One of the issues that must be addressed in a divorce is the division of marital assets and accrued debts. Alabama’s divorce law stipulates the equitable distribution of marital property. In some instances, divorcing couples can agree on how they will split their assets on their own. But, the agreement they make must still be signed by a witnessing party such as a divorce attorney Alabama before it can be deemed valid. But, often, divorcing couples fail to reach an agreement and end up in court. The division of marital assets in a divorce includes the following steps:
Determining Marital and Separate Property
In Alabama, any property acquired after marriage is marital, no matter how it was bought and who bought it. The court will split the property in a way that is deemed equitable for both parties.
But, this division does not include business assets acquired before or after the marriage ended. These assets are considered separate property, so they should be subject to division. Also, separate property includes inheritance or gifts a spouse receives before the marriage unless it is integrated into the marital property during the marriage. If the assets have been used to benefit both parties while they are still married, the court can consider them as marital property. For instance, a business that one party started before marriage might increase in value when they married their spouse. This business asset’s capital growth can be considered marital property. But, the increase in the asset’s value that happened following formal separation is separate property.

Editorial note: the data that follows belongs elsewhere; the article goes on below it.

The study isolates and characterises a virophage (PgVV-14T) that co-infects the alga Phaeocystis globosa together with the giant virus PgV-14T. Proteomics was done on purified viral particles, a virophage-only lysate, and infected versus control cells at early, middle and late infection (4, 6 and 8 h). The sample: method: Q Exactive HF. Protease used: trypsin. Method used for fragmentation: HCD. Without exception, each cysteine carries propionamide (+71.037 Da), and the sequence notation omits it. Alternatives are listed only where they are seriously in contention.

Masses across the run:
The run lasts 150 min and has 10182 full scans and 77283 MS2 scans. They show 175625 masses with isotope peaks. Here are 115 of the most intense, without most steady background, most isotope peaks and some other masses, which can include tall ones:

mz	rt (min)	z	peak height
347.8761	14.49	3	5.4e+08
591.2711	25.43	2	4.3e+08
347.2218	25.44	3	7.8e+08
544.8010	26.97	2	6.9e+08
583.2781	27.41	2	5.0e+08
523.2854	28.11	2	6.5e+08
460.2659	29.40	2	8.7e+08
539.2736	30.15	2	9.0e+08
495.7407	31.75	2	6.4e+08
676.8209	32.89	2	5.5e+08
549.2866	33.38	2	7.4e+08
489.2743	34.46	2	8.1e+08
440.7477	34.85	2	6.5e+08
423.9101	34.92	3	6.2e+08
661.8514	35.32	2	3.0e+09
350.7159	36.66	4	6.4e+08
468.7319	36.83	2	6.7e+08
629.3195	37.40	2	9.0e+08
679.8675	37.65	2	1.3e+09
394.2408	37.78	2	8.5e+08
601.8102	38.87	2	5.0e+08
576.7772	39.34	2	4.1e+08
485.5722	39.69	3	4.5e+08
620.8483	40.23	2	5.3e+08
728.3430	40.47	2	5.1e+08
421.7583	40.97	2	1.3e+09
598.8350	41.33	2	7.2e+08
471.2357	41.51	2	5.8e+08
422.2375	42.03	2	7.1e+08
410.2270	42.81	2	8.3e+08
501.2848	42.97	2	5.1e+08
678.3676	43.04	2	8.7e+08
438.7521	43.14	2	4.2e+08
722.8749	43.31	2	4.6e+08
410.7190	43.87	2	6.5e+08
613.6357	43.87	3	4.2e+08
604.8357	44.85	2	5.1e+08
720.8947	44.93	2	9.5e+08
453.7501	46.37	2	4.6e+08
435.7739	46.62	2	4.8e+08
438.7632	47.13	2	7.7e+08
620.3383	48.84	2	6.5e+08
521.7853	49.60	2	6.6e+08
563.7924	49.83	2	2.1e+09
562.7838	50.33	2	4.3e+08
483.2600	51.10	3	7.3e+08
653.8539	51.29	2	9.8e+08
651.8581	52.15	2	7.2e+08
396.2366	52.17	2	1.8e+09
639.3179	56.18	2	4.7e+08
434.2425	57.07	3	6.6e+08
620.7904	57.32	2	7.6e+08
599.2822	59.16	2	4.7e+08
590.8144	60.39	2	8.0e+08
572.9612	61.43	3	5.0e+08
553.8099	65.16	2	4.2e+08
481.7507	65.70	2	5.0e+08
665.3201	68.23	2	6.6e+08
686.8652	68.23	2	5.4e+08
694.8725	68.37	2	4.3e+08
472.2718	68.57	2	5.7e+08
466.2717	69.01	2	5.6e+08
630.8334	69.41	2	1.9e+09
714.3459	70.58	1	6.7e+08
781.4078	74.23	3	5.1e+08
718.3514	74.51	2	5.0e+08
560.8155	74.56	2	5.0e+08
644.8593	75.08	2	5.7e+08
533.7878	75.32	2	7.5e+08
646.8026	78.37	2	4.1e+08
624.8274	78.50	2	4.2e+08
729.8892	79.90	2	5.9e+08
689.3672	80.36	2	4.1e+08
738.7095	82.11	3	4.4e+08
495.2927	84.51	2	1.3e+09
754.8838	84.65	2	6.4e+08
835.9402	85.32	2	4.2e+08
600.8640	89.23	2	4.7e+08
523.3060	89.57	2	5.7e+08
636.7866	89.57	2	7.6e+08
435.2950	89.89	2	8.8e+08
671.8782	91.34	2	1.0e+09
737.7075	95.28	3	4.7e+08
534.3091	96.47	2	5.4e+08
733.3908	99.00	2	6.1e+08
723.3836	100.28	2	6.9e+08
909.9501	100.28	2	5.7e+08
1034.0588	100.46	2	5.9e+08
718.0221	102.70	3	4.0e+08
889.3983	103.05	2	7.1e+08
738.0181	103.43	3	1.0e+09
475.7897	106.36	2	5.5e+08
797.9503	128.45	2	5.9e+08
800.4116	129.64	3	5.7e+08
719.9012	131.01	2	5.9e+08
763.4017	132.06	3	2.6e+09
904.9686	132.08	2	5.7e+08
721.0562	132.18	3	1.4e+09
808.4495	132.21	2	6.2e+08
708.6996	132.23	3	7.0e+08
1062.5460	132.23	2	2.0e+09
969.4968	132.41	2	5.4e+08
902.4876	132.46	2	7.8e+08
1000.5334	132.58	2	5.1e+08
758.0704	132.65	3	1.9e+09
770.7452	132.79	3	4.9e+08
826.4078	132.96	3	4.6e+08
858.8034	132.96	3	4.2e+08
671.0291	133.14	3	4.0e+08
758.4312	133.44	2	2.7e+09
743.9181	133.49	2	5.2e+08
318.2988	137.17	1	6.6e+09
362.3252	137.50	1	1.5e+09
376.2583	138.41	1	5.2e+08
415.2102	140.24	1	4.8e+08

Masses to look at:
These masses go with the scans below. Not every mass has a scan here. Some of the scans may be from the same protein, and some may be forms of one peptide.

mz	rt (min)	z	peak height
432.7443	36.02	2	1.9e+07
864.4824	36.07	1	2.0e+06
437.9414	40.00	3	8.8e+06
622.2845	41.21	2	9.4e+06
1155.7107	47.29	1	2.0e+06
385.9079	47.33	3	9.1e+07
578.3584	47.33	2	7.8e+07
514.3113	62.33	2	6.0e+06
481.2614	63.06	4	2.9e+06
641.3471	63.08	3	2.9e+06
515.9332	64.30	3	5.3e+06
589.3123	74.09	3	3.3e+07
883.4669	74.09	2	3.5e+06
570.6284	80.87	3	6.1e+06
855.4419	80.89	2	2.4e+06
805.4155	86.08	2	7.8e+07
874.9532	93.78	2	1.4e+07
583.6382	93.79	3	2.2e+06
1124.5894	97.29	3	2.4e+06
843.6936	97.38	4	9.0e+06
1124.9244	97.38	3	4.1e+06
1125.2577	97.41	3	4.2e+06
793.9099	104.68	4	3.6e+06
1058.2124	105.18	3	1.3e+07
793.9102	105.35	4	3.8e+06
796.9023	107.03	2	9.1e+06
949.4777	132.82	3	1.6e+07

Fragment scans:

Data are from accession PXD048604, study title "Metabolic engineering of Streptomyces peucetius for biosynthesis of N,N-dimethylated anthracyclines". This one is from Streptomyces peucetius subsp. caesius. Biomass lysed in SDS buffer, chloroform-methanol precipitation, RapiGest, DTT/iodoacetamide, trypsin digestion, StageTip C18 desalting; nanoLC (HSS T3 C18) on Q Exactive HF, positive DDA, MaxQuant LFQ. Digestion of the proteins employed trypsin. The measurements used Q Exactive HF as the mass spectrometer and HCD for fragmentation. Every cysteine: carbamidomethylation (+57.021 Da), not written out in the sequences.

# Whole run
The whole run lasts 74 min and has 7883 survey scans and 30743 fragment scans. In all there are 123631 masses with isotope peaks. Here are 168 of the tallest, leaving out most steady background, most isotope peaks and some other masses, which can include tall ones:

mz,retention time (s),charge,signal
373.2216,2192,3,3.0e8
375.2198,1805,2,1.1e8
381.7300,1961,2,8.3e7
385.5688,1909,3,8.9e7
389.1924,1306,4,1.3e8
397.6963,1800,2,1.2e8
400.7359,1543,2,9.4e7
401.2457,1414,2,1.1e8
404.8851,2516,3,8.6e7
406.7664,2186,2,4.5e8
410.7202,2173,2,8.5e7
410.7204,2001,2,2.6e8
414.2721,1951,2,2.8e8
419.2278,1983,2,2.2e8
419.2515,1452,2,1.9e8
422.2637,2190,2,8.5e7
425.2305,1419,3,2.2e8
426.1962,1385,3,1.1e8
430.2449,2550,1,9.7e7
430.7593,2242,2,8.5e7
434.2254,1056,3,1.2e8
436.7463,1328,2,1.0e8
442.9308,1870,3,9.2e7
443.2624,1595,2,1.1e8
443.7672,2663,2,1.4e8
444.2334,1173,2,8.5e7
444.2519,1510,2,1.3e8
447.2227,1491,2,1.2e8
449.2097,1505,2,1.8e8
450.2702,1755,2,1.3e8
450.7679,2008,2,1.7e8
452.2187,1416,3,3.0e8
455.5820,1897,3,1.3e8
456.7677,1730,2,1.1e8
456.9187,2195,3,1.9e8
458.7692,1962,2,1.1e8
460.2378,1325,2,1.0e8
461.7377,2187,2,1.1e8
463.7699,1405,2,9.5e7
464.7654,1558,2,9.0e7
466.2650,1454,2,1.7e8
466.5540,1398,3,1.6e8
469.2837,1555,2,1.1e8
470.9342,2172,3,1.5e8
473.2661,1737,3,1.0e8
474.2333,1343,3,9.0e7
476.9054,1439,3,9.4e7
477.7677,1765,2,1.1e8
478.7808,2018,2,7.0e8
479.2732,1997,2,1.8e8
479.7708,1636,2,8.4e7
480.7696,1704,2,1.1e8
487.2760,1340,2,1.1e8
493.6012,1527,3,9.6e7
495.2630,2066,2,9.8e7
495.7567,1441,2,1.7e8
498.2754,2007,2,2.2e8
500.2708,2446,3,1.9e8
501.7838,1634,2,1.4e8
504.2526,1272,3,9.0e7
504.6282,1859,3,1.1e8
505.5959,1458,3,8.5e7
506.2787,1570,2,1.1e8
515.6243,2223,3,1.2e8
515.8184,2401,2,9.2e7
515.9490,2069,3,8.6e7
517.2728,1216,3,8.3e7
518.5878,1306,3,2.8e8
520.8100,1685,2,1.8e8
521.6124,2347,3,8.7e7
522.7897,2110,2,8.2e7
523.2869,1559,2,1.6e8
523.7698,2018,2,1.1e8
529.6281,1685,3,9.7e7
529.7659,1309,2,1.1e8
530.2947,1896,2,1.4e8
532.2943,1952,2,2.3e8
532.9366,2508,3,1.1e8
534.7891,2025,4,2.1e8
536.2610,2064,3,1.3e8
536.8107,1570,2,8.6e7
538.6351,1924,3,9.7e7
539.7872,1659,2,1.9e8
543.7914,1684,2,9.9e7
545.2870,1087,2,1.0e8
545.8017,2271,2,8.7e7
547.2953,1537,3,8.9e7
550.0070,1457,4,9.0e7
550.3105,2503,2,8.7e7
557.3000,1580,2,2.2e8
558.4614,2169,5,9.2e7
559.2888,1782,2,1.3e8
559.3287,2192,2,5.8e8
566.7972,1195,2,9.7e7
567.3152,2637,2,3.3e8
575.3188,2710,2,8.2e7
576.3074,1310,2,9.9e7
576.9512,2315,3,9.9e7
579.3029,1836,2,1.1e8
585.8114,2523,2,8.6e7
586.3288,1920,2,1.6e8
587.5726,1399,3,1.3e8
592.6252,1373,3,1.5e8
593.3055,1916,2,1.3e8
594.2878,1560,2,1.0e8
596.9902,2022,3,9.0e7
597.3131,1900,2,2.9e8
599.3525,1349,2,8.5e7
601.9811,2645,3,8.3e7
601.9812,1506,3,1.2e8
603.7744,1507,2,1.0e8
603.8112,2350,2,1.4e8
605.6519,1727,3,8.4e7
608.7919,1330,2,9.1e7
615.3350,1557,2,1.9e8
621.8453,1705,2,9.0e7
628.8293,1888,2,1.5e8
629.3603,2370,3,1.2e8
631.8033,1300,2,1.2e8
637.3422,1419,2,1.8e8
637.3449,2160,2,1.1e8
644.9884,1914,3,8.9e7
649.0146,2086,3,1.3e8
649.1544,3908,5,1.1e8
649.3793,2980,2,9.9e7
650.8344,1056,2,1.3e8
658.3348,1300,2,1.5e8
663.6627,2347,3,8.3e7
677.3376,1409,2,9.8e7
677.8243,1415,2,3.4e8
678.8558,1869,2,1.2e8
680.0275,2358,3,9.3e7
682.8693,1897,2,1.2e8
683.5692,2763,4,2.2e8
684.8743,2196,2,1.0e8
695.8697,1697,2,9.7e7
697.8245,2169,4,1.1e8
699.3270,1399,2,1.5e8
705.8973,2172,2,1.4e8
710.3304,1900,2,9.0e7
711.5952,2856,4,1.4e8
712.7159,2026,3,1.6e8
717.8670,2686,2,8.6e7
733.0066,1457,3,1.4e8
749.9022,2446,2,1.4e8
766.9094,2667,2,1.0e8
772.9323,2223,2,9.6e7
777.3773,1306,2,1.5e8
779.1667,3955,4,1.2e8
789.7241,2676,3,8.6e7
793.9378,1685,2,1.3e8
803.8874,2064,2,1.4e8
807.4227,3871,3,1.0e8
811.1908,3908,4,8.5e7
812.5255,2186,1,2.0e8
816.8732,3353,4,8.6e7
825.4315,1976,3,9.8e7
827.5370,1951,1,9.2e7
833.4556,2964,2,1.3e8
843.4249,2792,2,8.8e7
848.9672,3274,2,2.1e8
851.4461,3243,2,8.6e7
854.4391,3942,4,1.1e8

Retirement accounts are also separate property unless the couple has been married for over ten years. In this case, a part of the IRA account may be awarded to the other spouse.
Assigning Value to Property
Before the court divides marital business assets, it will require an evaluation of the value of the property. This process is meant to improve the equitable assignment process. Often, an actuary or financial expert is hired to perform this task.
The sole proprietary owner of a business gets any separately owned asset. For assets both parties co-own, a judge might propose one party to reimburse the other. In this case, the compensated party loses their right to the asset. This allows one party to get the asset while the other gets compensation with their share’s monetary equivalent. In corporations, the judge may decide to equally divide different branches of the business. But, spouses can prefer to remain business partners.